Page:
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#+Title: VerifyHostKeyDNS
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#+SUBTITLE: ... or how I enroll new hosts into my infrastructure.
2023-01-15 08:26:22 +01:00
#+DATE: 2023-01-15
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* Prologue
I run my own infrastructure. I self-host my email, DNS, this website,
a [[][git server]], [[][backups]], and probably a bunch of other stuff that I
forgot about. Ah yes, [[][monitoring]], Ubiquiti uniFi for my Wi-Fi access
points at home and probably even more stuff.
All of it running [[][OpenBSD]], except for one machine running [[][debian]]. It's
all tied together with [[][ansible]][fn:: I started out with ansible,
switched to salt stack and moved back to ansible. Because reasons.].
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So far it's eight machines. I was reinstalling and consolidating some
VMs and physical machines the other day and hooking up new machines
became annoying because of ssh host-keys.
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* StrictHostKeyChecking
My ansible orchestration host needs to be able to talk to new machines
over ssh. New machines need to talk to the backup server over ssh and
submit passive check results over ssh to the monitoring server. The
monitoring server needs to talk to new hosts over ssh[fn:: I don't
trust nrpe. I have seen the code. Instead I use ~by_ssh~ to monitor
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hosts. Ansible adds an ssh public-key to a monitoring user with a
force-command. The force-command is a shell-script switching over
~${SSH_ORIGINAL_COMMAND}~ to run specific check_commands. It does not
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trust the remote ssh at all.].
So we have the issue of existing infrastructure needing to verify
host-keys of new hosts and new hosts needing to verify host-keys of
existing infrastructure. One way to deal with this is to run a [[][CA,
sign host-keys with it and roll certificates out]].
I on the other hand prefer to use DNS[fn:: I have a laptop sticker and
travel mug with "We reject kings, presidents and voting. We believe in
rough consensus and running code." crossed out with "Fuck that! Just
put it in DNS." I also have a RUN DNS sticker. I am biased]. [[][RFC4255]] provides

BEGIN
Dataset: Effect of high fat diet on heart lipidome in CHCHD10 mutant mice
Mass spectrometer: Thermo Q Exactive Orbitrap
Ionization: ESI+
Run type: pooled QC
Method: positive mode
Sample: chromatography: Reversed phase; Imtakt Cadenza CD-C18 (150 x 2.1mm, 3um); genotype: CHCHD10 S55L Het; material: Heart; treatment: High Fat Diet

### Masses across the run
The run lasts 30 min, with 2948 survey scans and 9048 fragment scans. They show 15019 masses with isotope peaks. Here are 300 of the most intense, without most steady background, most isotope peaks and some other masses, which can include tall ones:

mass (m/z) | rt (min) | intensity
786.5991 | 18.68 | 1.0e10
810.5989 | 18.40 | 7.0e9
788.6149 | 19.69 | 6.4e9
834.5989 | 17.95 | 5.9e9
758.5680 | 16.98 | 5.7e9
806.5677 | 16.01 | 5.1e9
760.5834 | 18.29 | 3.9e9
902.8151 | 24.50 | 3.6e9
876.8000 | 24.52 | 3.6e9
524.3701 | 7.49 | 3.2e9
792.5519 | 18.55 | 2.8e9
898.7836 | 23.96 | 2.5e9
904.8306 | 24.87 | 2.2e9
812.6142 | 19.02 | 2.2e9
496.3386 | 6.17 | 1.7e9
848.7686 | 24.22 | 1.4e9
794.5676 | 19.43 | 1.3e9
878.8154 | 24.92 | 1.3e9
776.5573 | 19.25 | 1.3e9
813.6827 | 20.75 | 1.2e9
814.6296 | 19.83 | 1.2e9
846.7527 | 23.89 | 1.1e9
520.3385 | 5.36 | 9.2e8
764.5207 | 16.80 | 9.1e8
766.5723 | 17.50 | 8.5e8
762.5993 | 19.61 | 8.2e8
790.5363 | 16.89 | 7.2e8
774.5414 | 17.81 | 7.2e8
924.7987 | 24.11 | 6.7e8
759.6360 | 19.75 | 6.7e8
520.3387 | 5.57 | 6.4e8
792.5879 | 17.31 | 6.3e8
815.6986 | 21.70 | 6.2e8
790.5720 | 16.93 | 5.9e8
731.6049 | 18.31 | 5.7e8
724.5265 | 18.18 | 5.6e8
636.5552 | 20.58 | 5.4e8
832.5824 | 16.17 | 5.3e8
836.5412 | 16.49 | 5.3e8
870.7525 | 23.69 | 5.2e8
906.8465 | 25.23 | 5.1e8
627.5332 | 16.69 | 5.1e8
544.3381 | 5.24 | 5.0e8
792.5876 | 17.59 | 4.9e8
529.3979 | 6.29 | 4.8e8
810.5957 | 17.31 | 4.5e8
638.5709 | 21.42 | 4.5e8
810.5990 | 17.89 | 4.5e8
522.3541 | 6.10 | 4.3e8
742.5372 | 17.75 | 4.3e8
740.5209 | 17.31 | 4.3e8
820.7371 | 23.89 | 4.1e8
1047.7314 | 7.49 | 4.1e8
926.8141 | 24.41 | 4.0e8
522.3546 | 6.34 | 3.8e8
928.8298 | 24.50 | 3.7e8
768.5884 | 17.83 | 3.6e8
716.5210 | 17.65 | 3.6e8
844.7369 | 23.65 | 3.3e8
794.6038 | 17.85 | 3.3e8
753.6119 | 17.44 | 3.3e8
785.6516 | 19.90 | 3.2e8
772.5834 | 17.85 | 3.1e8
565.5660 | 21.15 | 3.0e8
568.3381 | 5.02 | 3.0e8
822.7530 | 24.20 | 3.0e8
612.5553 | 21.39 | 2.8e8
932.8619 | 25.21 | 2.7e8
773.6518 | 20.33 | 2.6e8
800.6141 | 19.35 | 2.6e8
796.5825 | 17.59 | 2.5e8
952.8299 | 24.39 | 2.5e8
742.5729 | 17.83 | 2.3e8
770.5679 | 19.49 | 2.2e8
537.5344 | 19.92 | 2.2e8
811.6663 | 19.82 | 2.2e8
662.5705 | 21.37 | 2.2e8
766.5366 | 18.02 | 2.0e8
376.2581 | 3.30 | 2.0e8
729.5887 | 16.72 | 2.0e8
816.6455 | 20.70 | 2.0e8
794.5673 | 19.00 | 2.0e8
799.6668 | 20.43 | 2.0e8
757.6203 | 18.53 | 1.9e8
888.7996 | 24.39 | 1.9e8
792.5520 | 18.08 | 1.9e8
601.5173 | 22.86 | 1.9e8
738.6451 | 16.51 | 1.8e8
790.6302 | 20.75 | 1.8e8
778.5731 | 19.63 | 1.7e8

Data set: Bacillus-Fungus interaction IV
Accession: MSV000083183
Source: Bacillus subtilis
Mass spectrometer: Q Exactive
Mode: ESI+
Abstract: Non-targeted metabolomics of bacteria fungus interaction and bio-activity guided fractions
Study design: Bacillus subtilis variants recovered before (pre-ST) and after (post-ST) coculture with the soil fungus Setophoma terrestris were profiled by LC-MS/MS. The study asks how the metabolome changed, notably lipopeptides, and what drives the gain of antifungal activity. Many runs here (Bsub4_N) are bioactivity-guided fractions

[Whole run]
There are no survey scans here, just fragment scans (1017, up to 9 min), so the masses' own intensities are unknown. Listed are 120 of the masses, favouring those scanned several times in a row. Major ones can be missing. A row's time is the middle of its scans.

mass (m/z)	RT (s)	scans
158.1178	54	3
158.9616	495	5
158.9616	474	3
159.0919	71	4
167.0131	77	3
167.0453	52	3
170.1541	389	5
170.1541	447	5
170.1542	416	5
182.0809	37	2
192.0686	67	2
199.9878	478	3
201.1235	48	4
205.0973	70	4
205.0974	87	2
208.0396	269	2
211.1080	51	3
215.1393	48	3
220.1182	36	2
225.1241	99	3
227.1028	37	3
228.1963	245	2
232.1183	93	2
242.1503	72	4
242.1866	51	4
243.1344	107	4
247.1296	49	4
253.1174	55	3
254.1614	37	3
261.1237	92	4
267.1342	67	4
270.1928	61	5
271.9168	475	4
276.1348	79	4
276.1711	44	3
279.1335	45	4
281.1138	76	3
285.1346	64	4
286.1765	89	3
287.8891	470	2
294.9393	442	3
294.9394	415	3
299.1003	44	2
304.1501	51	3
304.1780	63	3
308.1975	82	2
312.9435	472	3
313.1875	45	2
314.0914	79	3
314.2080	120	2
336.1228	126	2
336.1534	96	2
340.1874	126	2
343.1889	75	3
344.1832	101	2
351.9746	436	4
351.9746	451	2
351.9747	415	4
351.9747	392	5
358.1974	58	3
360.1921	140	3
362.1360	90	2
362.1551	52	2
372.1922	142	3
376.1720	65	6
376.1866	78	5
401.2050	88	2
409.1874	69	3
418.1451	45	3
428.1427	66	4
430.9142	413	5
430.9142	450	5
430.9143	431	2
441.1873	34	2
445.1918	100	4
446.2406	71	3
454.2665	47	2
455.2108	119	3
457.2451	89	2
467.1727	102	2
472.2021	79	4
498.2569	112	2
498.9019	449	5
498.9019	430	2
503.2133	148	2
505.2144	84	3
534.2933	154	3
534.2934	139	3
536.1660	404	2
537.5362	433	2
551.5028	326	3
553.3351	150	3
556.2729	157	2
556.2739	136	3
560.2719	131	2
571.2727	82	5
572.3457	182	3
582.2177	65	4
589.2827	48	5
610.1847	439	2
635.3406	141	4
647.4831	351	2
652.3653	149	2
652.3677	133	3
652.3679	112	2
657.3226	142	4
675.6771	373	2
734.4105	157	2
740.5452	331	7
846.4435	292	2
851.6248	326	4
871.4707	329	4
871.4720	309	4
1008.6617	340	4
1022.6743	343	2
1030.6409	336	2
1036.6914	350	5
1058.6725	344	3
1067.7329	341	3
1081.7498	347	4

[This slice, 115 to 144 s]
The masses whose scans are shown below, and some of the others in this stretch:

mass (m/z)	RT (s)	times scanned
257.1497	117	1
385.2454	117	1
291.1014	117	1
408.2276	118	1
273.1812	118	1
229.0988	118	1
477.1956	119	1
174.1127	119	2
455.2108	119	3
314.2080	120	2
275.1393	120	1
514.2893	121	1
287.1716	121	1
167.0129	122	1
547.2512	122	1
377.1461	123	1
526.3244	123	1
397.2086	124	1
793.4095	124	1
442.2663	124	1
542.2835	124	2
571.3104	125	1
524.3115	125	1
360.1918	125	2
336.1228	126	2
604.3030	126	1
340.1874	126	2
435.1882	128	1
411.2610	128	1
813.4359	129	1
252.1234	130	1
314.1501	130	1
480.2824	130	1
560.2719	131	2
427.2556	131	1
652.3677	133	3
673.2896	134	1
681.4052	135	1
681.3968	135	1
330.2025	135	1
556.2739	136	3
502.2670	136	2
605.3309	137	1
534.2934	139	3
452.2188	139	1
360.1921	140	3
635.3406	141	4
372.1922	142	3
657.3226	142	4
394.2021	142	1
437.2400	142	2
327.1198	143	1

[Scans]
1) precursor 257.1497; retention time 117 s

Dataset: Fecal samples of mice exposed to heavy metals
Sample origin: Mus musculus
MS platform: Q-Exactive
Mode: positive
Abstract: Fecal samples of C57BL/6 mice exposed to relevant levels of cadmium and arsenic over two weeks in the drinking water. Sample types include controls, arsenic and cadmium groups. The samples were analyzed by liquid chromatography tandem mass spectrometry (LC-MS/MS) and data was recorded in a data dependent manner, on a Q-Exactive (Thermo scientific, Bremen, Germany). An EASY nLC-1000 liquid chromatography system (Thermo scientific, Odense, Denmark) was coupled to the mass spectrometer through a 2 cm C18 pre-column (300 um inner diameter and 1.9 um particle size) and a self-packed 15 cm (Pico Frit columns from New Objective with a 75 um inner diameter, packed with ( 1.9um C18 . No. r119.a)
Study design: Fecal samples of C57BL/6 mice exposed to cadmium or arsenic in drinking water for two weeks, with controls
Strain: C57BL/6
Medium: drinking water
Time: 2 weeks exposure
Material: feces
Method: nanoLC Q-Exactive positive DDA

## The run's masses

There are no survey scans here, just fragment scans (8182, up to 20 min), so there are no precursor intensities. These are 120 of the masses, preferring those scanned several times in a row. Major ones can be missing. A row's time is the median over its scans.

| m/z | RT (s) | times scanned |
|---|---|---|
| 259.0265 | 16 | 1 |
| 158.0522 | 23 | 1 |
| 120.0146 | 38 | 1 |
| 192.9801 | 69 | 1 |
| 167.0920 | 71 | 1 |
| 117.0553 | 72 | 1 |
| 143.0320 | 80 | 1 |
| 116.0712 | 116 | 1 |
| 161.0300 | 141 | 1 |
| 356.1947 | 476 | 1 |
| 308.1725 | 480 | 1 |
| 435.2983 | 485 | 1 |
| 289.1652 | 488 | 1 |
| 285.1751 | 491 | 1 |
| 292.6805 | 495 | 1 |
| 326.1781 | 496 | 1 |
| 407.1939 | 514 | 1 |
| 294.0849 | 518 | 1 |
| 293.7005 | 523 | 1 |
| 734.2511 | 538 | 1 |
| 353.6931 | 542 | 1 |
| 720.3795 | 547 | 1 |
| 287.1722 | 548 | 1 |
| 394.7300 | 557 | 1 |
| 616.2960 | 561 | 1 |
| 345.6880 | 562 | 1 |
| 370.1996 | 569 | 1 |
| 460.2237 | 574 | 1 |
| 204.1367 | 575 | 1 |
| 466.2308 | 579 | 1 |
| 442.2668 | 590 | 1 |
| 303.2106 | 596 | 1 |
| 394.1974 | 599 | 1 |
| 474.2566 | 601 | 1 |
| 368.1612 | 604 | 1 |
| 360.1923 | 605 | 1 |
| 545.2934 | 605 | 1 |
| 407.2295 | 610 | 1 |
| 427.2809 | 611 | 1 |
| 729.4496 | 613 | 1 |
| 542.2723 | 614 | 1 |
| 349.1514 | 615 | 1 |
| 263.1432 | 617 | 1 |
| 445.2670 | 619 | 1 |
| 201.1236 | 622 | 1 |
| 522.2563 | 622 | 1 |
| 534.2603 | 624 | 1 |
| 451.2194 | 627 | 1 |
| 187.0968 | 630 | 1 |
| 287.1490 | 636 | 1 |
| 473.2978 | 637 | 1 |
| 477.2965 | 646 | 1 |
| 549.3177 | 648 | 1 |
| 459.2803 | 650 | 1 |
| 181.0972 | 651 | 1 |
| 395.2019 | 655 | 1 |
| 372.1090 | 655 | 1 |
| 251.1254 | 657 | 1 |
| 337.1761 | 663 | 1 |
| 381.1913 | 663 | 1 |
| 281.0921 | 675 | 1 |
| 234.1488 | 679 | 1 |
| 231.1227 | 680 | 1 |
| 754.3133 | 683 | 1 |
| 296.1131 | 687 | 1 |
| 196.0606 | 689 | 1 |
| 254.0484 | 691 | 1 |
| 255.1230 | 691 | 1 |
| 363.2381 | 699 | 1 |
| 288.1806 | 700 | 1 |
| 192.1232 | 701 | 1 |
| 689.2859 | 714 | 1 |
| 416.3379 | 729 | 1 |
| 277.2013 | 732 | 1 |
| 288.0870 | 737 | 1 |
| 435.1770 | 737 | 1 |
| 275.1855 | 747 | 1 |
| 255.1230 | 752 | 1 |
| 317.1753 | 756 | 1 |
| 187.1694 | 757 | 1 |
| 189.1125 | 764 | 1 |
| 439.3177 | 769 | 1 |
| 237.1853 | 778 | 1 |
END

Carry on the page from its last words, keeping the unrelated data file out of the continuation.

facilities to store host-keys in SSHFP resource records in DNS and we
can secure those with DNSSEC.
* VerifyHostKeyDNS
[[][ssh_config(5)]] explains how [[][ssh(1)]] can use SSHFP records to verify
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Specifies whether to verify the remote key using DNS and SSHFP
resource records. If this option is set to yes, the client will
implicitly trust keys that match a secure fingerprint from DNS.
Insecure fingerprints will be handled as if this option was set
to ask. If this option is set to ask, information on fingerprint
match will be displayed, but the user will still need to confirm
new host keys according to the StrictHostKeyChecking option. The
default is no.
One problem with this is, if you put
Host *
VerifyHostKeyDNS yes
into your =.ssh/config= it will not work. The magic is /secure
fingerprint/. What the man page means is that a DNS answer for SSHFP
needs to have the /Authentic Data (AD)/ flag set. The flag gets set
when a validating name-server is asked for the SSHFP record, it finds
it and it can validate the answer using DNSSEC.
But then the libc stub resolver[fn:: The thingy that ssh uses to talk
to the validating name-server. On OpenBSD that is [[][asr]].] gets that
answer it will strip the AD flag for security reasons. You see, it
does not know that it can trust the validating name-server. One way to
have a trustworthy validating name-server is to run one on localhost.
[[][resolv.conf(5)]] explains the *trust-ad* option:
trust-ad A name server indicating that it performed DNSSEC
validation by setting the Authentic Data (AD) flag
in the answer can only be trusted if the name
server itself is trusted and the network path is
trusted. Generally this is not the case and the
AD flag is cleared in the answer. The trust-ad
option lets the system administrator indicate that
the name server and the network path are trusted.
This option is automatically enabled if
resolv.conf only lists name servers on localhost.
The easiest way is to run [[][unwind(8)]]. [[][resolvd(8)]] will then add
=nameserver into =/etc/resolv.conf= and comment out all
other dynamically learned name servers. Just make sure that you are
not using any static configured name servers[fn:: I use ~! route
nameserver $if 2620:fe::9 2620:fe::fe:9~ in my
main [[][hostname.if(5)]] to add some static name servers in case unwind(8)
crashes[fn:: Not sure why it would do that though. Sounds
unpleasant.].] because you really want to have only =nameserver in there.
* Putting it all together
When I install a new host I have out of band access in one way or
another. It might be a serial console, a fake html5 console or some
KVM contraption. Heck, I even used [[][qemu]] to get OpenBSD running on some
Hetzner physical machine.
On the installed machine I use said out of band access to run
#+begin_src shell
ssh-keygen -l -f /etc/ssh/
This gives me one ssh host-key fingerprint and I can then login over
I then run
#+begin_src shell
ls /etc/ssh/*.pub | xargs -n1 ssh-keygen -r $(hostname) -f
and copy & paste the result into my DNS zone file along side A and
AAAA records for legacy IP and IPv6. I use [[][PowerDNS]] as a hidden DNSSEC
signer so I paste into the editor ~pdnsutil edit-zone~
While still logged in I install python3 and add an ssh-key for
ansible. I then add the host to the ansible inventory. The ansible
orchestrator can now finish the installation of the host over ssh
while trusting the SSHFP it finds in DNS.
The newly installed host knows that it's talking to my backup and
monitoring server using their published SSHFP records.